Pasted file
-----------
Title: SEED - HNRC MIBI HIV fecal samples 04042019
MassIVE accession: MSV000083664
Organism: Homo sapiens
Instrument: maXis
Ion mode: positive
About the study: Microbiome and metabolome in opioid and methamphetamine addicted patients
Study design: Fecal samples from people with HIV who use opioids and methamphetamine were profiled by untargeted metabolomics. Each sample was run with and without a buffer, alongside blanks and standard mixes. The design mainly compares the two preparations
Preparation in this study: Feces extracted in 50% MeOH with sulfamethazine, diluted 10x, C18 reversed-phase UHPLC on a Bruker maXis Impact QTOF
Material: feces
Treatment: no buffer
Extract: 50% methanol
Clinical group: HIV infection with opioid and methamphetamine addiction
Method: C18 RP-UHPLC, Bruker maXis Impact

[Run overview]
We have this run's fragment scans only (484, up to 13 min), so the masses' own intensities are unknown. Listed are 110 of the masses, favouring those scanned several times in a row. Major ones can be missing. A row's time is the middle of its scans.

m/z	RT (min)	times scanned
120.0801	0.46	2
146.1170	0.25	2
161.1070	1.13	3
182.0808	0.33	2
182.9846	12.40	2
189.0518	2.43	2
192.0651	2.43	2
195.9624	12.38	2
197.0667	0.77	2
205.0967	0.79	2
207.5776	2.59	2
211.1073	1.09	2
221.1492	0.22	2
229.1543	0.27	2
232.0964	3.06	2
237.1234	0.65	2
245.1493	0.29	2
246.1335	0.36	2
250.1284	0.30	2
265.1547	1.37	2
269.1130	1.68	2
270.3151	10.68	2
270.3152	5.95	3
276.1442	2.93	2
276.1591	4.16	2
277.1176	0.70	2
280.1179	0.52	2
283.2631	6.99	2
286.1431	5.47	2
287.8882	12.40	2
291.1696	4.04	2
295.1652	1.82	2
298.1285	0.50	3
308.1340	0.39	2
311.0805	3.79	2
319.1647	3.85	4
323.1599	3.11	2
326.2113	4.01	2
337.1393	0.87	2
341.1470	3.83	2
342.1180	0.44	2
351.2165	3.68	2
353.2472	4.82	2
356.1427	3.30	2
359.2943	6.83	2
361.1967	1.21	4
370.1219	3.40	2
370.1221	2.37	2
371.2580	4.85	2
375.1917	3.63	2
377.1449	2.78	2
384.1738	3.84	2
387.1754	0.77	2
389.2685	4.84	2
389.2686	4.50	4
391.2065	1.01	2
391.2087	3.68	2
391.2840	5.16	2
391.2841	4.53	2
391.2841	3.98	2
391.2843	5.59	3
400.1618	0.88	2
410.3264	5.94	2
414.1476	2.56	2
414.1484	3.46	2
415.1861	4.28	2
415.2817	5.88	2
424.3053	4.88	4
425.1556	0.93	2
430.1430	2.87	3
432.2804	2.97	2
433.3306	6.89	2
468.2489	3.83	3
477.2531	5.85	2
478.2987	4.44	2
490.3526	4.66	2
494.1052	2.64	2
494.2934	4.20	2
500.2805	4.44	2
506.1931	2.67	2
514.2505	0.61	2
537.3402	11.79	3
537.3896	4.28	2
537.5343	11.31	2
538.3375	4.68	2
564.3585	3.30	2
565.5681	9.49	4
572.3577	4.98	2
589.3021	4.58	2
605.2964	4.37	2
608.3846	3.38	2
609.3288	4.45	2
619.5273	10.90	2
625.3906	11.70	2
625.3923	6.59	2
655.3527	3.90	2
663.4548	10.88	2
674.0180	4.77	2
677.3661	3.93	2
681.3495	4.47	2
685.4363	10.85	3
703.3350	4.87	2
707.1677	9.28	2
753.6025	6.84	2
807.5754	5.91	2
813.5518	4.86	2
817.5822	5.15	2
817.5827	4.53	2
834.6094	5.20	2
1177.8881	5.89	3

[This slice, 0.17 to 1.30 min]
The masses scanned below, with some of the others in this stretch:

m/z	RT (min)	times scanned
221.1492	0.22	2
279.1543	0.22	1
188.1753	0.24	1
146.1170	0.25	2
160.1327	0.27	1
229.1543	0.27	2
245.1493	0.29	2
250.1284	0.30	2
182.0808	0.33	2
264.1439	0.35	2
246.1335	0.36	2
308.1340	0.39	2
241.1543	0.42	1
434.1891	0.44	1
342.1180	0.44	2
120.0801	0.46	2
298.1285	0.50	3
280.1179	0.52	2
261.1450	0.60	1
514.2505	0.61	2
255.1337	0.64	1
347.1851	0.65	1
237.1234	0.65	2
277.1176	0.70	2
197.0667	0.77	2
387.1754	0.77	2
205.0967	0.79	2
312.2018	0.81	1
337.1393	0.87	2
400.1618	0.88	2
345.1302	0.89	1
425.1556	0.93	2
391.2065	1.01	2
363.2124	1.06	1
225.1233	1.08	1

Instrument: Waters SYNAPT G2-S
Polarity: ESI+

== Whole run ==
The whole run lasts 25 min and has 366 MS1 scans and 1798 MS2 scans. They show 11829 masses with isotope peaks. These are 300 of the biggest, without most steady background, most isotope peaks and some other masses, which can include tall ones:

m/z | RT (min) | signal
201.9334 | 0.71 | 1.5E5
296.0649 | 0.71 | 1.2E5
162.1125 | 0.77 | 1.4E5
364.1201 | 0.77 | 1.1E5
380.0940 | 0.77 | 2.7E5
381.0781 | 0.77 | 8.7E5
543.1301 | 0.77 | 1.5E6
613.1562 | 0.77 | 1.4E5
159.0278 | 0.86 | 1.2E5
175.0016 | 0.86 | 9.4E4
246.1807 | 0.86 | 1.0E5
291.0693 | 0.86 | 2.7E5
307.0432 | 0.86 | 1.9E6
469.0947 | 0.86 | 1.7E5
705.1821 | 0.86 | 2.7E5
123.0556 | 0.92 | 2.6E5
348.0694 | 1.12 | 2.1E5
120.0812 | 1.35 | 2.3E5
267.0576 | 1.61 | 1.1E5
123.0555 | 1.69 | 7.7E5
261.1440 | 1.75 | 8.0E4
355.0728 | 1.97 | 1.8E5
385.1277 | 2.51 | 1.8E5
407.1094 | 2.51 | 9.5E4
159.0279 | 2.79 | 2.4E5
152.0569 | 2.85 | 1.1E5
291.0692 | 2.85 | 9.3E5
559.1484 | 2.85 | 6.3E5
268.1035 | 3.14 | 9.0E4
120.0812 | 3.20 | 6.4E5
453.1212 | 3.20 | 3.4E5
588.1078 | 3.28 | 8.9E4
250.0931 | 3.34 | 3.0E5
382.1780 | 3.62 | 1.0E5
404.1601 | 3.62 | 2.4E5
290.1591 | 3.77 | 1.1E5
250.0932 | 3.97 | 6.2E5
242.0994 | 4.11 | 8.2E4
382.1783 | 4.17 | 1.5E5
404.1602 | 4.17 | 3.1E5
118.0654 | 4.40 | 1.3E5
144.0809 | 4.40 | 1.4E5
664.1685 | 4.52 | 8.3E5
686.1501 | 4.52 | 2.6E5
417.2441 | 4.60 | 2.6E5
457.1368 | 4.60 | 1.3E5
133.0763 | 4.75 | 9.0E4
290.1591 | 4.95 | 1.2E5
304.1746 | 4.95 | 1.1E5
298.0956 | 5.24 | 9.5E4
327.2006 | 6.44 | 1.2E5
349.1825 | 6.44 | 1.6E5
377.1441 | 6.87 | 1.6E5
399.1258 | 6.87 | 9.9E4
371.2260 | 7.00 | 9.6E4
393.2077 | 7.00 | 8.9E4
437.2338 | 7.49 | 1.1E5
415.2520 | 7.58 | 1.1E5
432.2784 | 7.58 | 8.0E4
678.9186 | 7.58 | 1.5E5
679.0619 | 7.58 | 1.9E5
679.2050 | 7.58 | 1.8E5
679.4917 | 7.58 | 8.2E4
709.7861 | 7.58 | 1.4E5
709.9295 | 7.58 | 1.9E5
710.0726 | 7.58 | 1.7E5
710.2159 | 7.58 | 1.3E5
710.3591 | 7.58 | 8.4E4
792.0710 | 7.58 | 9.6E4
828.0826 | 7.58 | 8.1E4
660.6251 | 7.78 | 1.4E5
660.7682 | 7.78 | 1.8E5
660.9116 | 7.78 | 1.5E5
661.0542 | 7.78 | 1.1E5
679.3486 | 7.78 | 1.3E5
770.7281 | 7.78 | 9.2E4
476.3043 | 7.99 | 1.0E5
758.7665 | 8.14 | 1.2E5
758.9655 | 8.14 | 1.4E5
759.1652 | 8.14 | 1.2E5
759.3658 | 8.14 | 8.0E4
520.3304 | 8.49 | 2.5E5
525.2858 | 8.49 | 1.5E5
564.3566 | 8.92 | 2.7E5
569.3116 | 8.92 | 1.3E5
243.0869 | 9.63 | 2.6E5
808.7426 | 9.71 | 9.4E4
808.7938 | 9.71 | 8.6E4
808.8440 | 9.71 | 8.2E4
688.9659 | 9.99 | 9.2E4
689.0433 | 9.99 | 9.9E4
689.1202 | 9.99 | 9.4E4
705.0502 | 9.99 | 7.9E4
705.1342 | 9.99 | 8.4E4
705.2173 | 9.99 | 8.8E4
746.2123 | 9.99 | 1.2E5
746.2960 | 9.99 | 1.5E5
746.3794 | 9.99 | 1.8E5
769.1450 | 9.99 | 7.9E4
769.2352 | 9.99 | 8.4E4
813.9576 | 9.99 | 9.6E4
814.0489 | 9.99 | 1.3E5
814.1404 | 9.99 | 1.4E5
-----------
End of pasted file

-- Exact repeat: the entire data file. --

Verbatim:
Title: SEED - HNRC MIBI HIV fecal samples 04042019
MassIVE accession: MSV000083664
Organism: Homo sapiens
Instrument: maXis
Ion mode: positive
About the study: Microbiome and metabolome in opioid and methamphetamine addicted patients
Study design: Fecal samples from people with HIV who use opioids and methamphetamine were profiled by untargeted metabolomics. Each sample was run with and without a buffer, alongside blanks and standard mixes. The design mainly compares the two preparations
Preparation in this study: Feces extracted in 50% MeOH with sulfamethazine, diluted 10x, C18 reversed-phase UHPLC on a Bruker maXis Impact QTOF
Material: feces
Treatment: no buffer
Extract: 50% methanol
Clinical group: HIV infection with opioid and methamphetamine addiction
Method: C18 RP-UHPLC, Bruker maXis Impact

[Run overview]
We have this run's fragment scans only (484, up to 13 min), so the masses' own intensities are unknown. Listed are 110 of the masses, favouring those scanned several times in a row. Major ones can be missing. A row's time is the middle of its scans.

m/z	RT (min)	times scanned
120.0801	0.46	2
146.1170	0.25	2
161.1070	1.13	3
182.0808	0.33	2
182.9846	12.40	2
189.0518	2.43	2
192.0651	2.43	2
195.9624	12.38	2
197.0667	0.77	2
205.0967	0.79	2
207.5776	2.59	2
211.1073	1.09	2
221.1492	0.22	2
229.1543	0.27	2
232.0964	3.06	2
237.1234	0.65	2
245.1493	0.29	2
246.1335	0.36	2
250.1284	0.30	2
265.1547	1.37	2
269.1130	1.68	2
270.3151	10.68	2
270.3152	5.95	3
276.1442	2.93	2
276.1591	4.16	2
277.1176	0.70	2
280.1179	0.52	2
283.2631	6.99	2
286.1431	5.47	2
287.8882	12.40	2
291.1696	4.04	2
295.1652	1.82	2
298.1285	0.50	3
308.1340	0.39	2
311.0805	3.79	2
319.1647	3.85	4
323.1599	3.11	2
326.2113	4.01	2
337.1393	0.87	2
341.1470	3.83	2
342.1180	0.44	2
351.2165	3.68	2
353.2472	4.82	2
356.1427	3.30	2
359.2943	6.83	2
361.1967	1.21	4
370.1219	3.40	2
370.1221	2.37	2
371.2580	4.85	2
375.1917	3.63	2
377.1449	2.78	2
384.1738	3.84	2
387.1754	0.77	2
389.2685	4.84	2
389.2686	4.50	4
391.2065	1.01	2
391.2087	3.68	2
391.2840	5.16	2
391.2841	4.53	2
391.2841	3.98	2
391.2843	5.59	3
400.1618	0.88	2
410.3264	5.94	2
414.1476	2.56	2
414.1484	3.46	2
415.1861	4.28	2
415.2817	5.88	2
424.3053	4.88	4
425.1556	0.93	2
430.1430	2.87	3
432.2804	2.97	2
433.3306	6.89	2
468.2489	3.83	3
477.2531	5.85	2
478.2987	4.44	2
490.3526	4.66	2
494.1052	2.64	2
494.2934	4.20	2
500.2805	4.44	2
506.1931	2.67	2
514.2505	0.61	2
537.3402	11.79	3
537.3896	4.28	2
537.5343	11.31	2
538.3375	4.68	2
564.3585	3.30	2
565.5681	9.49	4
572.3577	4.98	2
589.3021	4.58	2
605.2964	4.37	2
608.3846	3.38	2
609.3288	4.45	2
619.5273	10.90	2
625.3906	11.70	2
625.3923	6.59	2
655.3527	3.90	2
663.4548	10.88	2
674.0180	4.77	2
677.3661	3.93	2
681.3495	4.47	2
685.4363	10.85	3
703.3350	4.87	2
707.1677	9.28	2
753.6025	6.84	2
807.5754	5.91	2
813.5518	4.86	2
817.5822	5.15	2
817.5827	4.53	2
834.6094	5.20	2
1177.8881	5.89	3

[This slice, 0.17 to 1.30 min]
The masses scanned below, with some of the others in this stretch:

m/z	RT (min)	times scanned
221.1492	0.22	2
279.1543	0.22	1
188.1753	0.24	1
146.1170	0.25	2
160.1327	0.27	1
229.1543	0.27	2
245.1493	0.29	2
250.1284	0.30	2
182.0808	0.33	2
264.1439	0.35	2
246.1335	0.36	2
308.1340	0.39	2
241.1543	0.42	1
434.1891	0.44	1
342.1180	0.44	2
120.0801	0.46	2
298.1285	0.50	3
280.1179	0.52	2
261.1450	0.60	1
514.2505	0.61	2
255.1337	0.64	1
347.1851	0.65	1
237.1234	0.65	2
277.1176	0.70	2
197.0667	0.77	2
387.1754	0.77	2
205.0967	0.79	2
312.2018	0.81	1
337.1393	0.87	2
400.1618	0.88	2
345.1302	0.89	1
425.1556	0.93	2
391.2065	1.01	2
363.2124	1.06	1
225.1233	1.08	1

Instrument: Waters SYNAPT G2-S
Polarity: ESI+

== Whole run ==
The whole run lasts 25 min and has 366 MS1 scans and 1798 MS2 scans. They show 11829 masses with isotope peaks. These are 300 of the biggest, without most steady background, most isotope peaks and some other masses, which can include tall ones:

m/z | RT (min) | signal
201.9334 | 0.71 | 1.5E5
296.0649 | 0.71 | 1.2E5
162.1125 | 0.77 | 1.4E5
364.1201 | 0.77 | 1.1E5
380.0940 | 0.77 | 2.7E5
381.0781 | 0.77 | 8.7E5
543.1301 | 0.77 | 1.5E6
613.1562 | 0.77 | 1.4E5
159.0278 | 0.86 | 1.2E5
175.0016 | 0.86 | 9.4E4
246.1807 | 0.86 | 1.0E5
291.0693 | 0.86 | 2.7E5
307.0432 | 0.86 | 1.9E6
469.0947 | 0.86 | 1.7E5
705.1821 | 0.86 | 2.7E5
123.0556 | 0.92 | 2.6E5
348.0694 | 1.12 | 2.1E5
120.0812 | 1.35 | 2.3E5
267.0576 | 1.61 | 1.1E5
123.0555 | 1.69 | 7.7E5
261.1440 | 1.75 | 8.0E4
355.0728 | 1.97 | 1.8E5
385.1277 | 2.51 | 1.8E5
407.1094 | 2.51 | 9.5E4
159.0279 | 2.79 | 2.4E5
152.0569 | 2.85 | 1.1E5
291.0692 | 2.85 | 9.3E5
559.1484 | 2.85 | 6.3E5
268.1035 | 3.14 | 9.0E4
120.0812 | 3.20 | 6.4E5
453.1212 | 3.20 | 3.4E5
588.1078 | 3.28 | 8.9E4
250.0931 | 3.34 | 3.0E5
382.1780 | 3.62 | 1.0E5
404.1601 | 3.62 | 2.4E5
290.1591 | 3.77 | 1.1E5
250.0932 | 3.97 | 6.2E5
242.0994 | 4.11 | 8.2E4
382.1783 | 4.17 | 1.5E5
404.1602 | 4.17 | 3.1E5
118.0654 | 4.40 | 1.3E5
144.0809 | 4.40 | 1.4E5
664.1685 | 4.52 | 8.3E5
686.1501 | 4.52 | 2.6E5
417.2441 | 4.60 | 2.6E5
457.1368 | 4.60 | 1.3E5
133.0763 | 4.75 | 9.0E4
290.1591 | 4.95 | 1.2E5
304.1746 | 4.95 | 1.1E5
298.0956 | 5.24 | 9.5E4
327.2006 | 6.44 | 1.2E5
349.1825 | 6.44 | 1.6E5
377.1441 | 6.87 | 1.6E5
399.1258 | 6.87 | 9.9E4
371.2260 | 7.00 | 9.6E4
393.2077 | 7.00 | 8.9E4
437.2338 | 7.49 | 1.1E5
415.2520 | 7.58 | 1.1E5
432.2784 | 7.58 | 8.0E4
678.9186 | 7.58 | 1.5E5
679.0619 | 7.58 | 1.9E5
679.2050 | 7.58 | 1.8E5
679.4917 | 7.58 | 8.2E4
709.7861 | 7.58 | 1.4E5
709.9295 | 7.58 | 1.9E5
710.0726 | 7.58 | 1.7E5
710.2159 | 7.58 | 1.3E5
710.3591 | 7.58 | 8.4E4
792.0710 | 7.58 | 9.6E4
828.0826 | 7.58 | 8.1E4
660.6251 | 7.78 | 1.4E5
660.7682 | 7.78 | 1.8E5
660.9116 | 7.78 | 1.5E5
661.0542 | 7.78 | 1.1E5
679.3486 | 7.78 | 1.3E5
770.7281 | 7.78 | 9.2E4
476.3043 | 7.99 | 1.0E5
758.7665 | 8.14 | 1.2E5
758.9655 | 8.14 | 1.4E5
759.1652 | 8.14 | 1.2E5
759.3658 | 8.14 | 8.0E4
520.3304 | 8.49 | 2.5E5
525.2858 | 8.49 | 1.5E5
564.3566 | 8.92 | 2.7E5
569.3116 | 8.92 | 1.3E5
243.0869 | 9.63 | 2.6E5
808.7426 | 9.71 | 9.4E4
808.7938 | 9.71 | 8.6E4
808.8440 | 9.71 | 8.2E4
688.9659 | 9.99 | 9.2E4
689.0433 | 9.99 | 9.9E4
689.1202 | 9.99 | 9.4E4
705.0502 | 9.99 | 7.9E4
705.1342 | 9.99 | 8.4E4
705.2173 | 9.99 | 8.8E4
746.2123 | 9.99 | 1.2E5
746.2960 | 9.99 | 1.5E5
746.3794 | 9.99 | 1.8E5
769.1450 | 9.99 | 7.9E4
769.2352 | 9.99 | 8.4E4
813.9576 | 9.99 | 9.6E4
814.0489 | 9.99 | 1.3E5
814.1404 | 9.99 | 1.4E5